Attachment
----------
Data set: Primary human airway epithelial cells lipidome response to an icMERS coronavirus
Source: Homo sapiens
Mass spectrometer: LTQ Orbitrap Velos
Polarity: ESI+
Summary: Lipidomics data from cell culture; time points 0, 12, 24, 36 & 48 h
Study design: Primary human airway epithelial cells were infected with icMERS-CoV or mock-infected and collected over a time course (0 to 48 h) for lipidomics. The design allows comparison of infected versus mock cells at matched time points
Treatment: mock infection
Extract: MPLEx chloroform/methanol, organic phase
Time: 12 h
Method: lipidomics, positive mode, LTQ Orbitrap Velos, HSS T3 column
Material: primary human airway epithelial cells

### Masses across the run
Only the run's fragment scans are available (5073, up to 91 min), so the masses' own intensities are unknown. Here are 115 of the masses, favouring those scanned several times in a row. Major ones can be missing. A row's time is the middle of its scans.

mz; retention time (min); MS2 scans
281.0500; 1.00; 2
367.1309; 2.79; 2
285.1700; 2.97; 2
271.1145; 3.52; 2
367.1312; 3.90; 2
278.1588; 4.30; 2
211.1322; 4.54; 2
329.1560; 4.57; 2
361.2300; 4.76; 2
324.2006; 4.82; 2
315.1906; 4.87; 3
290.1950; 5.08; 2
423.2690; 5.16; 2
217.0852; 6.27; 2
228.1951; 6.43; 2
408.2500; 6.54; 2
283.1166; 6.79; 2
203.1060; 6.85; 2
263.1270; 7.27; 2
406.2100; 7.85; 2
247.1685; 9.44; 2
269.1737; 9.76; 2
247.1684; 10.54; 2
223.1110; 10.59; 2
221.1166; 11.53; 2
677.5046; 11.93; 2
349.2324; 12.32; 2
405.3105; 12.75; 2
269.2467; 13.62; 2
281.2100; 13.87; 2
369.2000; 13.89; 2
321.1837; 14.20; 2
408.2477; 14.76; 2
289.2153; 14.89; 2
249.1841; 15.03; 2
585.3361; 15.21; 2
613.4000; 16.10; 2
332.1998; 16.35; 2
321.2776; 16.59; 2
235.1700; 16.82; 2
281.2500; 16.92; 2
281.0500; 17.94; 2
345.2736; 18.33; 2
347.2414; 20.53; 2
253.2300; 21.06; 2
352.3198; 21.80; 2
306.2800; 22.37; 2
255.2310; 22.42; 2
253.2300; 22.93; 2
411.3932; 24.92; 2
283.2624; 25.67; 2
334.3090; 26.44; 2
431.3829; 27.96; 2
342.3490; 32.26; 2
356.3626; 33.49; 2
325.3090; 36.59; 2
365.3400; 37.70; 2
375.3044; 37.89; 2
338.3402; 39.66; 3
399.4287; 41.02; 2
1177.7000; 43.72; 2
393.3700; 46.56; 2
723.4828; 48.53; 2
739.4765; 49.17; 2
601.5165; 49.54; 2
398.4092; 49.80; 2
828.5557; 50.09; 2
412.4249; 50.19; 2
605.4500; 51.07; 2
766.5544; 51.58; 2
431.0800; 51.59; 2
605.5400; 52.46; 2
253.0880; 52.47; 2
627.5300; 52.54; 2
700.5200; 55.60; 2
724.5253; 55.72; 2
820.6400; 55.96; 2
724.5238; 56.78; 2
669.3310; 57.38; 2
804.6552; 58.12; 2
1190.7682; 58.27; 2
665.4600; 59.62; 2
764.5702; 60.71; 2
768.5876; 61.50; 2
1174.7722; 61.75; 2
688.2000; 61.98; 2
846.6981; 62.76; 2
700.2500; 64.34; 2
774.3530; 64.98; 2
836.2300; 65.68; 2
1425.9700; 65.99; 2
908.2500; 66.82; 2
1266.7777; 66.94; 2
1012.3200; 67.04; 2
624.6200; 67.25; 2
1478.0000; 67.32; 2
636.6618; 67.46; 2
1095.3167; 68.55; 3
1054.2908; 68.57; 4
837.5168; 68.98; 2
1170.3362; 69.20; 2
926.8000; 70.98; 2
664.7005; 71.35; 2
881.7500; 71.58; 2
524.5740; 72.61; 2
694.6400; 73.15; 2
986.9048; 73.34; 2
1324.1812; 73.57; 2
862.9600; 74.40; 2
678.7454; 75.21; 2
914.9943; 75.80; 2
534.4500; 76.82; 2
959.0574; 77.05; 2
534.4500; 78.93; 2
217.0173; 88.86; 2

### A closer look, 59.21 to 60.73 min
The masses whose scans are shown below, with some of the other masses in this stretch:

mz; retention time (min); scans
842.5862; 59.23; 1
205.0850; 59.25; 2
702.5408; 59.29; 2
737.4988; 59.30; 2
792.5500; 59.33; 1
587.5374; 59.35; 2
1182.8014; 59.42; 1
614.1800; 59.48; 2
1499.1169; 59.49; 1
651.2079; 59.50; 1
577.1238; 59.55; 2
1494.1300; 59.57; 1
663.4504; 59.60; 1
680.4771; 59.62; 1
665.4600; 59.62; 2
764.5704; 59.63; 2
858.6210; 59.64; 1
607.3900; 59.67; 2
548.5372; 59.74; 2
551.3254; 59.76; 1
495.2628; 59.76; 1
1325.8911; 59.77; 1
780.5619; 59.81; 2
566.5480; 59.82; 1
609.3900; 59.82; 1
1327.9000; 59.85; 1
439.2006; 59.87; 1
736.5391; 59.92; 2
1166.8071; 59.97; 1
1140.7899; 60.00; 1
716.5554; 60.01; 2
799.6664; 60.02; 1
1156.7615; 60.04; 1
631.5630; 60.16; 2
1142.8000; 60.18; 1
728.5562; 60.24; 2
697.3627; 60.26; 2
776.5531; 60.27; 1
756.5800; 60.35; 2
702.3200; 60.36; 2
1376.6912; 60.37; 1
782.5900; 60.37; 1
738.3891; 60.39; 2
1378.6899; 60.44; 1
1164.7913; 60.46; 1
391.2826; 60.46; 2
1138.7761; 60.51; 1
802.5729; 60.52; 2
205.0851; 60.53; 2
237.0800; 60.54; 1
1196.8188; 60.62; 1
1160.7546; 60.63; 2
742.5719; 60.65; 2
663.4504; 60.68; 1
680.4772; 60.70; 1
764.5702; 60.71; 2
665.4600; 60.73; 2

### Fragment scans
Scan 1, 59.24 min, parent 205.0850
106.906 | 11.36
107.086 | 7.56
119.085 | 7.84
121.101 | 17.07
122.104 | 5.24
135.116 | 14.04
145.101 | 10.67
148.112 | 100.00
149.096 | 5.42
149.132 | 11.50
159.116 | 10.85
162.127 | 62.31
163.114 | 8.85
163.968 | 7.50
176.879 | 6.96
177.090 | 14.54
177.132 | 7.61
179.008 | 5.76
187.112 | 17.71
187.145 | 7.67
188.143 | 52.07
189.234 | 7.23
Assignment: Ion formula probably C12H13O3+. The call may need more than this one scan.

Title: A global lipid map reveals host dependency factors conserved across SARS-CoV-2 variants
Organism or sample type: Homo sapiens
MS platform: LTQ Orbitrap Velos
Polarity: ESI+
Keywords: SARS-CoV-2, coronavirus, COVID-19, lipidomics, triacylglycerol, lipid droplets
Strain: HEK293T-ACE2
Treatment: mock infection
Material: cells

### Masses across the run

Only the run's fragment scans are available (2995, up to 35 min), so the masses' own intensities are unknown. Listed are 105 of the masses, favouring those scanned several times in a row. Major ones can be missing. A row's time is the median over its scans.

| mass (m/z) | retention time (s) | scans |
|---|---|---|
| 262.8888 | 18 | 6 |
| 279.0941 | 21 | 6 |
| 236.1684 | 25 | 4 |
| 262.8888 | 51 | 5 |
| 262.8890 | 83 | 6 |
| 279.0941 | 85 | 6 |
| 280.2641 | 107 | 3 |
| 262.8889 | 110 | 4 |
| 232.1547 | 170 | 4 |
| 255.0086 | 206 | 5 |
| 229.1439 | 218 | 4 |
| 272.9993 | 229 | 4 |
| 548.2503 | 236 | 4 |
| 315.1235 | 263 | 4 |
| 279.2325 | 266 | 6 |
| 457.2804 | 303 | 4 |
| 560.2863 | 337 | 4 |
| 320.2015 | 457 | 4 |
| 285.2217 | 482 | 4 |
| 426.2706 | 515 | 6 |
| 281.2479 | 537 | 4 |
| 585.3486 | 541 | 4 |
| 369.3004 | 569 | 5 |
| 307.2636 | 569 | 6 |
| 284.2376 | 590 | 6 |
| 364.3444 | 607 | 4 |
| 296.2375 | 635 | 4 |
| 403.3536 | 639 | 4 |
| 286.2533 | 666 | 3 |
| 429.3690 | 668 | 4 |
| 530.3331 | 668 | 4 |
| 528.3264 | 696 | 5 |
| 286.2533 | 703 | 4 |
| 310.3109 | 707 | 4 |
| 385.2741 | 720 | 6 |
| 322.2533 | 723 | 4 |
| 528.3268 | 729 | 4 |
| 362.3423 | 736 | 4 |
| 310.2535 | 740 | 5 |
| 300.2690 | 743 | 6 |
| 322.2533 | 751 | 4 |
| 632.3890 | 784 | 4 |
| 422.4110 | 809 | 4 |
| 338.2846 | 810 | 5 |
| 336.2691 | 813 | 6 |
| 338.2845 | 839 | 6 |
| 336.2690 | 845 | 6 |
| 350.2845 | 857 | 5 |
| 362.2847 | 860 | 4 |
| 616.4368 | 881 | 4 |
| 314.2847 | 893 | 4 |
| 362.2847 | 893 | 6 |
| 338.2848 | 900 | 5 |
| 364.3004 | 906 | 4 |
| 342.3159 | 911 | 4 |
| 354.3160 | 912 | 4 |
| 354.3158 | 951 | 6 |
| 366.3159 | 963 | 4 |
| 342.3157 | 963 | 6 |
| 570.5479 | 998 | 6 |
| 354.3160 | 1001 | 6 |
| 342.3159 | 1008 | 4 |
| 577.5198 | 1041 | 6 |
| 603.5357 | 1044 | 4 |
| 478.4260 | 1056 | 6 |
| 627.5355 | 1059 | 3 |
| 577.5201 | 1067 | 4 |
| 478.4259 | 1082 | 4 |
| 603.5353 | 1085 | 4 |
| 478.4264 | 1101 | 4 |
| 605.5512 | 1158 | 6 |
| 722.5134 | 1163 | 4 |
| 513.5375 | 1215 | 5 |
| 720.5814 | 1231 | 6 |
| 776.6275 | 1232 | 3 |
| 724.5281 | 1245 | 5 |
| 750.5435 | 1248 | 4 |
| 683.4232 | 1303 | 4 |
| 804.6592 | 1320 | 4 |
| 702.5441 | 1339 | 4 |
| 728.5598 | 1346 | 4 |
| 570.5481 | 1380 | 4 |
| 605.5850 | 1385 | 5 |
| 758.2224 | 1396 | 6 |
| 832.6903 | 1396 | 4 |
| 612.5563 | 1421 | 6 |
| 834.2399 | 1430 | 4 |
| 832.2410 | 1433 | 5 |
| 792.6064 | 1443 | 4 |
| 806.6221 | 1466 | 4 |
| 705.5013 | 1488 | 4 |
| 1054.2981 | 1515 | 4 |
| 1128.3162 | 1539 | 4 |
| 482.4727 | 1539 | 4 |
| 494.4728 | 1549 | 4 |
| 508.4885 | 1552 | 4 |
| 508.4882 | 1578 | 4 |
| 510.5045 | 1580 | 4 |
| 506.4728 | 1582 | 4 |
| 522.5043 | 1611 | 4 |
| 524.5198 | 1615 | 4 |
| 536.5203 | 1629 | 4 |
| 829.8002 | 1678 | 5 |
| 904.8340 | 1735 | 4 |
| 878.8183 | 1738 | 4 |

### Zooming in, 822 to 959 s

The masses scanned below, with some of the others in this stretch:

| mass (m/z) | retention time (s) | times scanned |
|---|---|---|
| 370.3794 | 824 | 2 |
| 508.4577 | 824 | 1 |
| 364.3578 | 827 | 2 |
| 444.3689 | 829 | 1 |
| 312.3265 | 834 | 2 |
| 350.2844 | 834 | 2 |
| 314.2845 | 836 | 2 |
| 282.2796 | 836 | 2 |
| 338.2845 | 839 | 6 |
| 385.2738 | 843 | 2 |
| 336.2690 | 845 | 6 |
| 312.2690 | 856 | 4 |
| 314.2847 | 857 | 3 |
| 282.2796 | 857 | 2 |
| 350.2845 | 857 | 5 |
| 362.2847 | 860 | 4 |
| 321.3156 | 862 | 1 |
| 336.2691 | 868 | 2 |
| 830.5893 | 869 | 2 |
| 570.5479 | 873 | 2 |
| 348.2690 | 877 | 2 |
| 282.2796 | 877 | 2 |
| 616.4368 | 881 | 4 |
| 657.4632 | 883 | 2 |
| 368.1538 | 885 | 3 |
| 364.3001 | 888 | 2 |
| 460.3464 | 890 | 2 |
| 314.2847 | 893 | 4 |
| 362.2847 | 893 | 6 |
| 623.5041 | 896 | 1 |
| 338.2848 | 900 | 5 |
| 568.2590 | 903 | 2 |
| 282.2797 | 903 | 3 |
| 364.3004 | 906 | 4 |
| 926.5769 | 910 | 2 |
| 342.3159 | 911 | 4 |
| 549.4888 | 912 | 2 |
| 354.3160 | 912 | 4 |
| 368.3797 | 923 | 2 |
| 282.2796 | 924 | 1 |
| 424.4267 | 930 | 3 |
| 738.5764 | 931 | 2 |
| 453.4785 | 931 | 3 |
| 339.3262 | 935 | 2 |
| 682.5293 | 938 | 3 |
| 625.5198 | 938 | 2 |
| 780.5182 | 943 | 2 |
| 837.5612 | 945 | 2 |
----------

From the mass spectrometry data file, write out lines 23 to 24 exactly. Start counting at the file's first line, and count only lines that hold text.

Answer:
361.2300; 4.76; 2
324.2006; 4.82; 2